The Library of Michigan announced its annual notable list of 20 titles that highlight Michigan people, places and events.
Background on the notable list is available here: http://www.michigan.gov/mde/0,4615,7-140-54574_39583-248258–,00.html
The full list below:
2012 Michigan Notable Books (in alphabetical order):
Elly Peterson: “Mother” of the Moderates by Sara Fitzgerald (University of Michigan Press)
Michigan native Sara Fitzgerald writes about a different era of the Republican Party in Michigan. Elly Peterson’s story is a missing chapter in the political history of Michigan, as well as the United States. This new biography gives full credit to one of the first female political leaders in this country. A biography of a woman who helped throw open the doors to broader participation and power for women in the Republican Party and American politics.
Everyday Klansfolk: White Protestant Life and the KKK in 1920s Michigan by Craig Fox (Michigan State University Press)
Shedding light on this unsettling chapter in Michigan’s history, Fox explores the origins of the organization’s strong influence and popularity throughout the state during the 1920s, and demonstrates that their membership was bolstered by ordinary citizens. This important book is based largely on Newaygo County Klan records housed at the Clarke Historical Library at Central Michigan University.
Fever: Little Willie John, A Fast Life, Mysterious Death and the Birth of Soul by Susan Whitall (Titan Books)
Detroit’s Little Willie John lived for a fleeting 30 years, but his dynamic and daring sound left an indelible mark on the history of music. His deep blues, rollicking rock ?n’ roll and swinging ballads inspired a generation of musicians, forming the basis for what we now know as soul music.
Ghost Writers: Us Haunting Them, Contemporary Michigan Literature edited by Keith Taylor and Laura Kasischke (Wayne State University Press)
This anthology is a collection of stories from renowned Michigan authors collected and edited by Taylor and Kasischke. The tales range from true stories written by non-believers to purely fictional stories that provoke the imagination. The collection is set in a wide range of Michigan locations that bring a sense of history and place to the tales.
Hank Greenberg: The Hero Who Didn’t Want to Be One by Mark Kurlansky (Yale University Press)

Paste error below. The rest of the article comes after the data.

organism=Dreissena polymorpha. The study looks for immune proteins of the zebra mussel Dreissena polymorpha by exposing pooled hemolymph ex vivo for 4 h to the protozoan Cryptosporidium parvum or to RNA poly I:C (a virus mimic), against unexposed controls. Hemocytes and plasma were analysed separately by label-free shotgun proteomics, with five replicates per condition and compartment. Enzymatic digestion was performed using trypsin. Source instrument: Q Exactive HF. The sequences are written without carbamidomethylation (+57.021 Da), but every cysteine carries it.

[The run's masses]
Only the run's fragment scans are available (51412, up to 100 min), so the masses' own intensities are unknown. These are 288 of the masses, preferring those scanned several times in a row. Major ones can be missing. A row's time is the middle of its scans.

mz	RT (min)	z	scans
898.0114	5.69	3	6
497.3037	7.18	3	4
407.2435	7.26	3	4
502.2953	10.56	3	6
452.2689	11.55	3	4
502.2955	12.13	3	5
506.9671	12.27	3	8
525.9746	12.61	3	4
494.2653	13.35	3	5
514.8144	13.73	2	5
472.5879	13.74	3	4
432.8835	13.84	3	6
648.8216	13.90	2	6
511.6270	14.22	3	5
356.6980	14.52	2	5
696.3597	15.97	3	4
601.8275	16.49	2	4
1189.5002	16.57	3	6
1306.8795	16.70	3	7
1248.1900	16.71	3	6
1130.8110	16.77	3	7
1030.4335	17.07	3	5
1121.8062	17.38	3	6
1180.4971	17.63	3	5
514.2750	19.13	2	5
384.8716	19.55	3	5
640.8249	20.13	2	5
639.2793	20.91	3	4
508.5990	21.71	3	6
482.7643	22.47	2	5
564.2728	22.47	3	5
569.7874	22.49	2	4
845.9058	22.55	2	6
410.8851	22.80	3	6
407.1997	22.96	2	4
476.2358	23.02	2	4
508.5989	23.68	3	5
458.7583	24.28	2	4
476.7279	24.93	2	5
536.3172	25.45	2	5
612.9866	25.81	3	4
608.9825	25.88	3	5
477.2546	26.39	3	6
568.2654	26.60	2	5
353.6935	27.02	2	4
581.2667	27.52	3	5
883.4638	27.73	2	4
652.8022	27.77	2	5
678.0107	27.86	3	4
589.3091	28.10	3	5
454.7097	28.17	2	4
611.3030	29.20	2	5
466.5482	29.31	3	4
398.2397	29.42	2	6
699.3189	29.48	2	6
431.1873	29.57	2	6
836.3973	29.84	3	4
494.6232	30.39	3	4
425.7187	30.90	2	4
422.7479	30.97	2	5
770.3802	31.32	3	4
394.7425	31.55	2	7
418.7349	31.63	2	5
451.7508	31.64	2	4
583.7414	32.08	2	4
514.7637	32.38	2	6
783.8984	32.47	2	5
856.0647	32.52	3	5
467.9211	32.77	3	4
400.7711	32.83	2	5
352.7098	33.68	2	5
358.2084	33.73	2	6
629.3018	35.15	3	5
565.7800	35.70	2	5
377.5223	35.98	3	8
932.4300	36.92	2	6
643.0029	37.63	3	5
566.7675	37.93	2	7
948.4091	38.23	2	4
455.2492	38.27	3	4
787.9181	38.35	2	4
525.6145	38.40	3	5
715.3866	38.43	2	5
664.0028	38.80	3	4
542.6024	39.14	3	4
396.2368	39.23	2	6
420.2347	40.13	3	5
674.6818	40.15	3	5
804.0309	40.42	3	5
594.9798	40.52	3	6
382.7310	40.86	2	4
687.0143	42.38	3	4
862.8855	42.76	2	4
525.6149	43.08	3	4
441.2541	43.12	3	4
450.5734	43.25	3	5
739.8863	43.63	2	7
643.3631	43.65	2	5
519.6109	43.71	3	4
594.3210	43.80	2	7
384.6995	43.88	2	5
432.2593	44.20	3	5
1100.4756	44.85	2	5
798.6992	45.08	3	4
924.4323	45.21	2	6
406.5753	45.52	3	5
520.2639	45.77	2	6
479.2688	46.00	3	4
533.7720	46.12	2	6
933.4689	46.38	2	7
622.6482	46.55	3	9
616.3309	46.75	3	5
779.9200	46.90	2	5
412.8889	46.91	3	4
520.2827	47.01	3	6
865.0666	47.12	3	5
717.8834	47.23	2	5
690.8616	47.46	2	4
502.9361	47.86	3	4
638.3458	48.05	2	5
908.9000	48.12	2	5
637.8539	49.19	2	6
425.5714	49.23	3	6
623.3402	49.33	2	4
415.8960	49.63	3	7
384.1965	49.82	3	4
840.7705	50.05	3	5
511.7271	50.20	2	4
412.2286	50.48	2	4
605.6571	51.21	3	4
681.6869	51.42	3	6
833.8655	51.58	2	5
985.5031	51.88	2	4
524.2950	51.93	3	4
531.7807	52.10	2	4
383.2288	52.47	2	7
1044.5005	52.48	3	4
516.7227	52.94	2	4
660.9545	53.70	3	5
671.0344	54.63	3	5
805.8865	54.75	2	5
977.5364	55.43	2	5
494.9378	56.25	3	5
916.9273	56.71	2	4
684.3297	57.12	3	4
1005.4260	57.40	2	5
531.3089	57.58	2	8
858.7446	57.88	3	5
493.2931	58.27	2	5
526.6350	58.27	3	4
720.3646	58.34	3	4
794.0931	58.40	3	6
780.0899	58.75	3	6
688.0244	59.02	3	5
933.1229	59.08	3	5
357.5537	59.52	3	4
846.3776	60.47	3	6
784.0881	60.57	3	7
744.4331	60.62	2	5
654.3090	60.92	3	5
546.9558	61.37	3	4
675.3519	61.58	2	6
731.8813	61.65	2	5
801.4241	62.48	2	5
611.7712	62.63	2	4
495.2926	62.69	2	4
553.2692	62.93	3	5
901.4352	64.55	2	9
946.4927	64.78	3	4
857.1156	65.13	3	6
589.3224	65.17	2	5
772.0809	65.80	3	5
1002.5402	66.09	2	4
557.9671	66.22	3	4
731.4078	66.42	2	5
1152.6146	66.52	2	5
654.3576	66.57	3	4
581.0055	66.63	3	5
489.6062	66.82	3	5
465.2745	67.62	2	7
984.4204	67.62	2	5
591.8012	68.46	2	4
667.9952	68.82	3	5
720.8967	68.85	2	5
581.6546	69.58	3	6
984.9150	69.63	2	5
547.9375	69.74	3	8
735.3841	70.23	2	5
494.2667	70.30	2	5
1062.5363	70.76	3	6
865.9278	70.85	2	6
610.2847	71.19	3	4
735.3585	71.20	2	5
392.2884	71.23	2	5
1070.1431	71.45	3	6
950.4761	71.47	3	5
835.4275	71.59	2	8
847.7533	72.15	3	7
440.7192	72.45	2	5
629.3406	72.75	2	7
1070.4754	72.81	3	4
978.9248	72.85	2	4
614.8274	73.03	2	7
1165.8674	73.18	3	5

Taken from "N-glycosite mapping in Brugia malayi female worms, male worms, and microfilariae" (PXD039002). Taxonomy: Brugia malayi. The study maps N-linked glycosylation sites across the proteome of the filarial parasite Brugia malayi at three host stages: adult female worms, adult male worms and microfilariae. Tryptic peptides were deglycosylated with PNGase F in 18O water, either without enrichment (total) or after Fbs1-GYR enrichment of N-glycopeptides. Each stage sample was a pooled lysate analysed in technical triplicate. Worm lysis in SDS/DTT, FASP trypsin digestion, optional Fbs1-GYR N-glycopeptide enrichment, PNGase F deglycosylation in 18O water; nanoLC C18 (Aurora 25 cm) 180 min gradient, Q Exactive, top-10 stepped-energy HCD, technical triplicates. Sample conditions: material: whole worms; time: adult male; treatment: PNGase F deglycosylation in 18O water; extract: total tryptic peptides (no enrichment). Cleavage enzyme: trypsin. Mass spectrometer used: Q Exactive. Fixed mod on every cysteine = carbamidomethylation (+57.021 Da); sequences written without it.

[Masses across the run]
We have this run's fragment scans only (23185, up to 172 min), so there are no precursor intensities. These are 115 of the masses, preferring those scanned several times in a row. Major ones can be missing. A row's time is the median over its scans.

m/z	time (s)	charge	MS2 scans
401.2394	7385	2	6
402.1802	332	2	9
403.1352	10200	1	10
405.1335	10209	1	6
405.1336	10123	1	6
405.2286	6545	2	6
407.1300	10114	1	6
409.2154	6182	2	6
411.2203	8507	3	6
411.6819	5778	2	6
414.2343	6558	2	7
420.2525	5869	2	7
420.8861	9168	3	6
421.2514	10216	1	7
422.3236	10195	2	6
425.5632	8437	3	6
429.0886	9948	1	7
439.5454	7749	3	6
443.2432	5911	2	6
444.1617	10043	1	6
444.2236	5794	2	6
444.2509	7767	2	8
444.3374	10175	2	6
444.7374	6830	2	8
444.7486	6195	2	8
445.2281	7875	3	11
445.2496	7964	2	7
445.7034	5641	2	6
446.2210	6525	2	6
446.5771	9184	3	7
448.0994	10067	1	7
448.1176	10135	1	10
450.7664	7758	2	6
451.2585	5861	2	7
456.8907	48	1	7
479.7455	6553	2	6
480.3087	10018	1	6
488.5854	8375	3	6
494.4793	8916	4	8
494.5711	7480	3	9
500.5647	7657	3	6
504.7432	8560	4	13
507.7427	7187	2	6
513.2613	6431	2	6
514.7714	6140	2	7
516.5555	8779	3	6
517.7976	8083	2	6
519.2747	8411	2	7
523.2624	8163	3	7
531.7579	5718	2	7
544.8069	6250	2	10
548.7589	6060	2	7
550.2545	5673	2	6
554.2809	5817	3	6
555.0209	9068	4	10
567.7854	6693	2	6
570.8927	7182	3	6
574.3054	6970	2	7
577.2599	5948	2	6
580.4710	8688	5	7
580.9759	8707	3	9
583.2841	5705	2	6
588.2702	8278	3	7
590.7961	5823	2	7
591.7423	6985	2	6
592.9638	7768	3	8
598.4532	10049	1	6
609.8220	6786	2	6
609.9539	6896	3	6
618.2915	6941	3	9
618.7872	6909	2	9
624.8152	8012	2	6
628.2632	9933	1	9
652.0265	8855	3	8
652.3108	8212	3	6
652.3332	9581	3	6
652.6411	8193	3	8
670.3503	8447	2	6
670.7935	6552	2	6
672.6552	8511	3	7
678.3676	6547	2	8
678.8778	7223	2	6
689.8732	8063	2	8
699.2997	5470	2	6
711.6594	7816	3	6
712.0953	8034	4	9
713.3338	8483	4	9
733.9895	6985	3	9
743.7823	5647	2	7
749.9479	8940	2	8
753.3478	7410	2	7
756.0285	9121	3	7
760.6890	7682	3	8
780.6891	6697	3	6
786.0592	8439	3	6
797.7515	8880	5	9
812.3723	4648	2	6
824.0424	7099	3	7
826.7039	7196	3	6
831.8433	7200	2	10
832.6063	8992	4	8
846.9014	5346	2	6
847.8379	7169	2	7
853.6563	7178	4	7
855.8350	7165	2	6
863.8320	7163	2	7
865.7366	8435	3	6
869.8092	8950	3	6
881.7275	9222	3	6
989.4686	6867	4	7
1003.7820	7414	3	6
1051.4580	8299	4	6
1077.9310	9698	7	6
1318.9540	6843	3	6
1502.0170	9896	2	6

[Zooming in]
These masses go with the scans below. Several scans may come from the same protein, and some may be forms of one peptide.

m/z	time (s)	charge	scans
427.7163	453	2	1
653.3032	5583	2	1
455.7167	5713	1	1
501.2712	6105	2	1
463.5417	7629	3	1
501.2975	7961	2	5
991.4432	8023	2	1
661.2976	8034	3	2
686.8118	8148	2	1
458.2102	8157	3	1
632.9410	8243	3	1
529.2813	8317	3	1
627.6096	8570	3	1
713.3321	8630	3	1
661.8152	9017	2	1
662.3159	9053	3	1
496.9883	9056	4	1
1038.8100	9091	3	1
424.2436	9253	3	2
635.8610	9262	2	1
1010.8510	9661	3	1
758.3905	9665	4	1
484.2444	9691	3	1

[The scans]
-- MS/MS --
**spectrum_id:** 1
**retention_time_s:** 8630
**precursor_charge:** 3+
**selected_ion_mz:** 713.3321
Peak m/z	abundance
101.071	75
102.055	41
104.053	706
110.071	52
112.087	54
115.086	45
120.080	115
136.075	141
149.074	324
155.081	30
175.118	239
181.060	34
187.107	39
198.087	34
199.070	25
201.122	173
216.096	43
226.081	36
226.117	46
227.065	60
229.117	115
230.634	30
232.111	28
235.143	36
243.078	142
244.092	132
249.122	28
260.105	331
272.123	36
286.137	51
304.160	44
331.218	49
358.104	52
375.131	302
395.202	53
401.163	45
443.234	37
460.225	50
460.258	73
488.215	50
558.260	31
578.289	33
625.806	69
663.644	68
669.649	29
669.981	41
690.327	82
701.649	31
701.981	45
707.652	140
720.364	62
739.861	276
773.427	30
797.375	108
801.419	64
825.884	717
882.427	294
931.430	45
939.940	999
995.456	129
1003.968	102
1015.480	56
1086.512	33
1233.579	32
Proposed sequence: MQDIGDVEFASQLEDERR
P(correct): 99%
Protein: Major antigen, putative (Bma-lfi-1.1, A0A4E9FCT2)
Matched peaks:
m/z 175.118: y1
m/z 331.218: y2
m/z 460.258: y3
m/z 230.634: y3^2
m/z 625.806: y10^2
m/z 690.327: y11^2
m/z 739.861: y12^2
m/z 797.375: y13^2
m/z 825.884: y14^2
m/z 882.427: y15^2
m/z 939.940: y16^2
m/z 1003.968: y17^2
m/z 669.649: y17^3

No baseball player has ever had a swing quite like the Detroit Tigers’ Hank Greenberg. His unique athletic ability made hitting a baseball look smooth and effortless. Though Hank Greenberg was one of the first players to challenge Babe Ruth’s single-season home run record, he may be more remembered for a game he did not play. In 1934 in a game with the New York Yankees Greenberg chose not to play because the game fell on Yom Kippur. Almost instantly he became a hero to Jews throughout America. Kurlansky’s concise book describes Greenberg as the quintessential secular Jew, and argues to celebrate him for his loyalty to religious observance is to ignore the true man.
Here Comes Trouble: Stories from My Life by Michael Moore (Grand Central Publishing)
Oscar-winning filmmaker, bestselling author, and vocal critic of the right, Michael Moore, tells his story of growing up outside of Flint, Michigan. In a series of far ranging vignettes Moore highlights stories from his early life that helped to shape one of today’s most controversial public figures. This deeply personal and honest account introduces readers to the Michael Moore they have never known.
In Stitches: A Memoir by Anthony Youn, M.D. (Gallery Books)
Dr. Youn’s memoir describes his transformation from a geeky outcast in Greenville, Michigan to celebrated plastic surgery expert on popular talk shows like “Good Morning America,” “The Rachael Ray Show” and MSNBC. With humor and heartfelt honesty Dr. Youn describes how his own surgery to correct a protruding jaw led him to his calling and the realization of how changing your appearance can so profoundly change your life.
Jacobson’s, I Miss It So: The Story Of A Michigan Fashion Institute by Bruce Allen Kopytek (History Press) This is the story of Michigan’s Macy’s, the once center of upscale clothing and lunch for ladies. Author Bruce Kopytek has found stories that date from the beginnings in Reed City, Michigan in 1869 until the sad bankruptcy and closing. Retail enthusiasts, history buffs and fashion devotees will enjoy the history and the memories.
Magic Trash: A Story of Tyree Guyton and His Art by J.H. Shapiro and illustrated by Vanessa Brantley-Newton (Charlesbridge)
Dedicated to the children of Detroit, J.H. Shapiro tells the story of the Heidelberg Project and Tyree Guyton. Tyree Guyton loved his childhood home where his grandpa Sam taught him to “paint the world.” Guyton wanted to wake people up through his art and make them see Detroit’s crumbling communities in a new light. This is the true story of an artist and his art and how it saved his community. Tyree Guyton was recognized with a Michigan Notable book award in 2008 for Connecting the Dots: Tyree Guyton’s Heidelberg Project.
Michigan and the Civil War: A Great and Bloody Sacrifice by Jack Dempsey (The History Press)